Learning Hebrew letters is a fun and hands- on at Alef Bet. Our student use the Aleph Champ curriculum to learn the Hebrew letters. Aleph Champ is a renowned Hebrew reading program that breaks down language and literacy acquisition for beginning Hebrew learner’s. This motivational and child- friendly program is modeled after the Karate Martial Art System as children begin as White Aleph Champ learners and systematically work their way through the different “learning belts.”
Our Preschoolers are creative and expressive! At Alef Bet, we encourage children to explore their creativity during Art Shares. Art Shares allow children to be creative using a variety of materials and to share their unique works of art with their classmates.
Handwriting Without Tears
The children in Kitah Willow and Kitah Birch learn how to write capital letters using the Handwriting without Tears Program. Each week a new letter is introduced to the class. The handwriting program teaches children to form a letter from the top to the bottom. The letters are learned “out of order,” based on letter formation. This nationally acclaimed program has proven very effective in the growth and development of young children.
Visits to our Lending Library is another highlight of our program. Our library offers a variety of books that children can take home for the week in their special Lending Library Bags. At the end of the week, the children will return their books to the library and properly place their books back on the library’s’ shelves. Visits to the lending library helps children to develop a sense of autonomy and responsibility while promoting literacy development.
During Journals children create illustrations in response to a question posed by a teacher. Journal questions are typically related to the curriculum or their personal experiences. When they are finished with their drawing, they dictate their answers to their Morahs. This exercise demonstrates that their words have meaning and that their thoughts are valued. Their journals will also provide an important record of your child’s progress, development, and experiences over the course of their stay at Alef Bet.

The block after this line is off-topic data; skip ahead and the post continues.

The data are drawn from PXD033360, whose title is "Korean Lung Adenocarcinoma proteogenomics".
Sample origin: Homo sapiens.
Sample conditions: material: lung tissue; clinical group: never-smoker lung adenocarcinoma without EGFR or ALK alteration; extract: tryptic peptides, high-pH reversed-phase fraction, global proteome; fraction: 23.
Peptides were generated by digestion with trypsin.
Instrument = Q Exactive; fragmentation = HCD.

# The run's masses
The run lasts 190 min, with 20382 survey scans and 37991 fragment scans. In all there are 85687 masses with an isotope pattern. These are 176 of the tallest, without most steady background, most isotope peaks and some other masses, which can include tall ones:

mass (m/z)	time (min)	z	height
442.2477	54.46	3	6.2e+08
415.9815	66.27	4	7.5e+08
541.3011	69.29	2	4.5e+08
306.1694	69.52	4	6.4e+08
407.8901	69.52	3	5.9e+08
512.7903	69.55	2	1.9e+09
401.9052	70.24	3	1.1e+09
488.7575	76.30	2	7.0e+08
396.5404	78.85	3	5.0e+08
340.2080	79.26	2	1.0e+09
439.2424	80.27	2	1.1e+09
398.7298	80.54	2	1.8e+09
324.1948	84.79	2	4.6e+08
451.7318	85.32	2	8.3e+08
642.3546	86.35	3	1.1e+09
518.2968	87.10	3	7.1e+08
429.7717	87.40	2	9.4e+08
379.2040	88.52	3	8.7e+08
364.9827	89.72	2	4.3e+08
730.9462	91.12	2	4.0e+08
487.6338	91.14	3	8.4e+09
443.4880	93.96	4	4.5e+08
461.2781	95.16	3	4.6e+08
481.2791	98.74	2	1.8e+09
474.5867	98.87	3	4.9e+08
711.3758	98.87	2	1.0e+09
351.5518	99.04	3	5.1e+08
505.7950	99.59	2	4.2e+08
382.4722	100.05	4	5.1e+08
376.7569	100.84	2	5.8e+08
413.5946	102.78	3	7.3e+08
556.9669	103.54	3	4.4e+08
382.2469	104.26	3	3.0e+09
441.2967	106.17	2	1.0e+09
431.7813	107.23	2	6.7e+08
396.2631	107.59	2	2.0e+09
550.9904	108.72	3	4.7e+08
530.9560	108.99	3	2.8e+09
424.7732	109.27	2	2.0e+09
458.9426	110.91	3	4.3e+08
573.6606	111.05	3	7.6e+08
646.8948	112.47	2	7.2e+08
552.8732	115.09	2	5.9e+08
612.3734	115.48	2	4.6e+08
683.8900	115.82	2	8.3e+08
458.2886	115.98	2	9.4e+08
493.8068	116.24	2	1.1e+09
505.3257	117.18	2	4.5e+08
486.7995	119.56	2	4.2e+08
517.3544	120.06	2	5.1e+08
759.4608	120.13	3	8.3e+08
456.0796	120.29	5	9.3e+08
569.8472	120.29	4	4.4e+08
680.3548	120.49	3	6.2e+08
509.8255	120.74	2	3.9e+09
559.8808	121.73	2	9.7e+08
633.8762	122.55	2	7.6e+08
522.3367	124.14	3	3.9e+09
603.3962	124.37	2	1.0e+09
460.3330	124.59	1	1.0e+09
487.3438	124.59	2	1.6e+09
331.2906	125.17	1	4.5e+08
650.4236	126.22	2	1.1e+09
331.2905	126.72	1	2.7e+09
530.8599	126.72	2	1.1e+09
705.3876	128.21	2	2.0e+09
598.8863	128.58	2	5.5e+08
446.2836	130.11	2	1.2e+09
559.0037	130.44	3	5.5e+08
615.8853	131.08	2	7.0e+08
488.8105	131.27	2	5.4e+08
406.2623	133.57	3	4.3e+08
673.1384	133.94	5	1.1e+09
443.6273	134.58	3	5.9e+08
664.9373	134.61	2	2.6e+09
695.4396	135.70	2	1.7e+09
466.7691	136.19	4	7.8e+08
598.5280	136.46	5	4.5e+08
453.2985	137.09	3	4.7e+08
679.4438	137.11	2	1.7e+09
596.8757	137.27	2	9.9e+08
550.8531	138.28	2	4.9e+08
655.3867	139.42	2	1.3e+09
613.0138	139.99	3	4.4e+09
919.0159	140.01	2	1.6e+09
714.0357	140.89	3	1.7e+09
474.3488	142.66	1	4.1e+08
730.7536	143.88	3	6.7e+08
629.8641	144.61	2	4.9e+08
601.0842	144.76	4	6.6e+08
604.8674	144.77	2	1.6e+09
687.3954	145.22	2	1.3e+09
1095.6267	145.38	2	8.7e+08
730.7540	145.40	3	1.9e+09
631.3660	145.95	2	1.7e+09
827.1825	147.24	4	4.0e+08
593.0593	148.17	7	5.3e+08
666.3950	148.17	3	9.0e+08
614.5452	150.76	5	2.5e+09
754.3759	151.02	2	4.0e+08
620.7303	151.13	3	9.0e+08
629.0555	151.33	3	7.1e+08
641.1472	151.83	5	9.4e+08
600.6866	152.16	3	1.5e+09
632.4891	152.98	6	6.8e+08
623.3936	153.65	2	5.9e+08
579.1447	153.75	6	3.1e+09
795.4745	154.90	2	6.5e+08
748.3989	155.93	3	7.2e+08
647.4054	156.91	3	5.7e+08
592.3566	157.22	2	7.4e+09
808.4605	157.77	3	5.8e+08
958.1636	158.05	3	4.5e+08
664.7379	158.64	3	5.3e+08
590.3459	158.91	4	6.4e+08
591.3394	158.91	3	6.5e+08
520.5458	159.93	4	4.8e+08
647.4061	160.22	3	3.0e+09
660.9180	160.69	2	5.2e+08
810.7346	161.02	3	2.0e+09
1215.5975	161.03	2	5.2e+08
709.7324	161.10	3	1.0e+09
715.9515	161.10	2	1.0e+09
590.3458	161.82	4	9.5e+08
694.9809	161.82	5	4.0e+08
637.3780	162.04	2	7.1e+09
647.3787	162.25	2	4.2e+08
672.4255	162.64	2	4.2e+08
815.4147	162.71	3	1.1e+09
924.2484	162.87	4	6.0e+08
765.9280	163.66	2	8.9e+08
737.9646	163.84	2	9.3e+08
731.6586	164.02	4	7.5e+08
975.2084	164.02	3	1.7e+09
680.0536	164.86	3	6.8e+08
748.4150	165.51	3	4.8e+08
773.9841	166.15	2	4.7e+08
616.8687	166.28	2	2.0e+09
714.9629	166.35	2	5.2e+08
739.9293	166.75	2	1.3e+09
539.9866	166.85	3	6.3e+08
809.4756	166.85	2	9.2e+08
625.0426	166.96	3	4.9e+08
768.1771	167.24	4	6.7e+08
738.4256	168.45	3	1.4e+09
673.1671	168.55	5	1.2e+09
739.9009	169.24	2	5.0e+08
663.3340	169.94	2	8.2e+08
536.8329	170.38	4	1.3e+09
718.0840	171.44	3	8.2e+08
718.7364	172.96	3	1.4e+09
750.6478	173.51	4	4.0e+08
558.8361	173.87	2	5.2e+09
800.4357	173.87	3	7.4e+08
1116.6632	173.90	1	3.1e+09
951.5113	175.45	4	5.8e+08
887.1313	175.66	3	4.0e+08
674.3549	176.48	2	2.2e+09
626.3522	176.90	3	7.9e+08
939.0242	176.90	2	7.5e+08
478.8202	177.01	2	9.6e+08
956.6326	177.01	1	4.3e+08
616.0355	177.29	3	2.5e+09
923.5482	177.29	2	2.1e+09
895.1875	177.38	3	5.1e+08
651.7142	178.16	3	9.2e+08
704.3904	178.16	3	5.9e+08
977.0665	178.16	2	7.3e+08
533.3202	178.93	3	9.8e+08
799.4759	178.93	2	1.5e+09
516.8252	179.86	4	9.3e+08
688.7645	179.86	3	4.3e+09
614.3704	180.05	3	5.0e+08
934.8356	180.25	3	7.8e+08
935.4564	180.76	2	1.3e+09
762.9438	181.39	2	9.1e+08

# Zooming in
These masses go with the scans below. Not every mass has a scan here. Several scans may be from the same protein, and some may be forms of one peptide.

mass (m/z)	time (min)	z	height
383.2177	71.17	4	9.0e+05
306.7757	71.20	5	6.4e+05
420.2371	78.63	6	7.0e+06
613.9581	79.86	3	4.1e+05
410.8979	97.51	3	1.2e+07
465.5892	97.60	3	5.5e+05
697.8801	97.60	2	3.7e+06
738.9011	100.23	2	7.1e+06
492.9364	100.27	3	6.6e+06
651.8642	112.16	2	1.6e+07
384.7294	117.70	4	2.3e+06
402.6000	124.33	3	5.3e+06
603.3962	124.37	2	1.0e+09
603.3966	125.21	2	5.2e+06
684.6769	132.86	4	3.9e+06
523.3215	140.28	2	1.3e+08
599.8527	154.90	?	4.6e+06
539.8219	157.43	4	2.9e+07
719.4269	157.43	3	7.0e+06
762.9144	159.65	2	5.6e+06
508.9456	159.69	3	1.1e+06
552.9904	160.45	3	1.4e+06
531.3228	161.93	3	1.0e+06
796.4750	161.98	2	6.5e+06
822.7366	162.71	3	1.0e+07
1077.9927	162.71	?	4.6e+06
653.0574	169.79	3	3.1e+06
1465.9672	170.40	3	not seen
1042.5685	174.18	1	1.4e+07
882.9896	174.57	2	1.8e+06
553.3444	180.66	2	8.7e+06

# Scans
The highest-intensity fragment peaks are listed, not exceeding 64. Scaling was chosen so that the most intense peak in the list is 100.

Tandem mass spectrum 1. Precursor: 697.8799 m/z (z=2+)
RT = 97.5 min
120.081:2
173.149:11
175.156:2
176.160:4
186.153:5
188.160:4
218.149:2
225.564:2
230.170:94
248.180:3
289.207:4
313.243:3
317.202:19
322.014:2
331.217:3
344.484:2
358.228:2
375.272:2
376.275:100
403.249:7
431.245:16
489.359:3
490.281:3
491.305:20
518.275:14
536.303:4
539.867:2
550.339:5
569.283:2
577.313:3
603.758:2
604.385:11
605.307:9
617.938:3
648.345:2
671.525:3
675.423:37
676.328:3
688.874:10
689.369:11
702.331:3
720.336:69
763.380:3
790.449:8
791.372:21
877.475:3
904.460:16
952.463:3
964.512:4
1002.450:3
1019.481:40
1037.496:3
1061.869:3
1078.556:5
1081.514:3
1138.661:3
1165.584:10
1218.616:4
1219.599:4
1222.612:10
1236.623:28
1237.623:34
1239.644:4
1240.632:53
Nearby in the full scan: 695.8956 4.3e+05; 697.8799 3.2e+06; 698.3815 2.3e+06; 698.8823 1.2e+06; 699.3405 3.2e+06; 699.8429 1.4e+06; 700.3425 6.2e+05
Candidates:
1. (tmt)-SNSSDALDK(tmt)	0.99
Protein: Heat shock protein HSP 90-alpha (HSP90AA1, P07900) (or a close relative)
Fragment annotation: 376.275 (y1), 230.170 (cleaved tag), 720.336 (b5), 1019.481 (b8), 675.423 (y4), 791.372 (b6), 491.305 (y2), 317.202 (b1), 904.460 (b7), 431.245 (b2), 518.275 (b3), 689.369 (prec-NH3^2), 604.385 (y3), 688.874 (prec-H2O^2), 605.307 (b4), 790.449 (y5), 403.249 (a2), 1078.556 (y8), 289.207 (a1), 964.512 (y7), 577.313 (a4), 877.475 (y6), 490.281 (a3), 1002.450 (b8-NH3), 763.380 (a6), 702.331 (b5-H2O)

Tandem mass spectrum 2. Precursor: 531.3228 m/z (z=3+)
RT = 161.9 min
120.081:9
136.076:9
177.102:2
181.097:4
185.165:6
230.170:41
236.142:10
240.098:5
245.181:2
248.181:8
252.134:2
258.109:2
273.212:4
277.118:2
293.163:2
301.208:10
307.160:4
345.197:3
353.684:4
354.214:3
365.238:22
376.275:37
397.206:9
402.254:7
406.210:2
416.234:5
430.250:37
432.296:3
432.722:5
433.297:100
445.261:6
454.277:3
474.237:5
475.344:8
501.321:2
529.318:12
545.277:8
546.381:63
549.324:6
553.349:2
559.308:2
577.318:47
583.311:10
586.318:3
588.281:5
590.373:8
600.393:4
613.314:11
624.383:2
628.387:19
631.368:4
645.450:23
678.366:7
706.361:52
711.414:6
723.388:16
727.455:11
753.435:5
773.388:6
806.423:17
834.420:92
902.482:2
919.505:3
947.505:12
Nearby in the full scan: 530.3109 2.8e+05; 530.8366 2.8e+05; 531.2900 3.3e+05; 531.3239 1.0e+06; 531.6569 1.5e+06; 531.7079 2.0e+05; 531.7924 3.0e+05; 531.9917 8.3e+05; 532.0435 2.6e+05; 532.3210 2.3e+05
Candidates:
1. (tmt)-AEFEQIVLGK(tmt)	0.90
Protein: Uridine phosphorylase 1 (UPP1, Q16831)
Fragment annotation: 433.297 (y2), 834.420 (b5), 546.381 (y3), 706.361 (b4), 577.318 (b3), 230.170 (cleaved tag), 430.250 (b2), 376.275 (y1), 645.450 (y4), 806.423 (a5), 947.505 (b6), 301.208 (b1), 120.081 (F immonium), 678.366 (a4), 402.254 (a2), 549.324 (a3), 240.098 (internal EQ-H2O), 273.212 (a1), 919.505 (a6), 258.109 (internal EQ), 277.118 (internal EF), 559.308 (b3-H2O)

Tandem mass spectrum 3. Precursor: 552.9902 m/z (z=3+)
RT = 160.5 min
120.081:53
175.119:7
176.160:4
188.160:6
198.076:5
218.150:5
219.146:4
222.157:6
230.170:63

Children are asked open ended questions about their learning experiences each day. Once a week, during Question Of The Week, the children’s reflections are formally recorded and hung proudly in their classroom. We welcome parents to read their responses during arrival and dismissal.
Each month, our students create Self Portraits. Self-portraits allow children to explore the concept of the self. This activity also helps children to learn about what people look like, how people are different and how they are alike. There are many skills being acquired as a child creates their self-portrait. They are developing basic math skills such as shape recognition and understanding the part to whole relationship. They are also naming facial features and following steps in a sequence. The children’s self-portraits are displayed in the classroom each month and then compiled into their portfolios.
Science and Sensory Explorations
Our explorers engage in hands on science and sensory experiences each day. During science and sensory activities, our students get to use the senses, make predictions, draw conclusions and discuss their findings just like real-life scientists!
Fridays are super special at Alef Bet. Our students celebrate Shabbat in school! Each week we welcome a family from each class to celebrate with their child in school. We look forward to singing songs, making Challah, saying prayers and reading stories with our students and our Shabbat Families each week. Each classroom has its own special and unique tradition; it is truly a highlight of the Alef Bet preschool experience.
On Tuesdays our students enjoy music and movement with the professionals from Dance Laugh & Learn.
Color mixing is always fun at Alef Bet! Each week, the children explore their colors using sensory stimulating mediums that make the process of learning more memorable. Essentially, the children take on the role of little scientists as they experiment with different color combinations, make predictions and discuss their findings!
During graph, students are asked questions related to the curriculum or topics they have expressed interest in. The purpose of the graph can be to gather information or to take a vote. This exercise promotes the concept of “more,” “less,” and “equal,” as we count and compare the results. In addition to the math skills the children learn from this, they also develop sight vocabulary by reading their friends names each week and using the pictures cues on the graph to figure out what the question might be.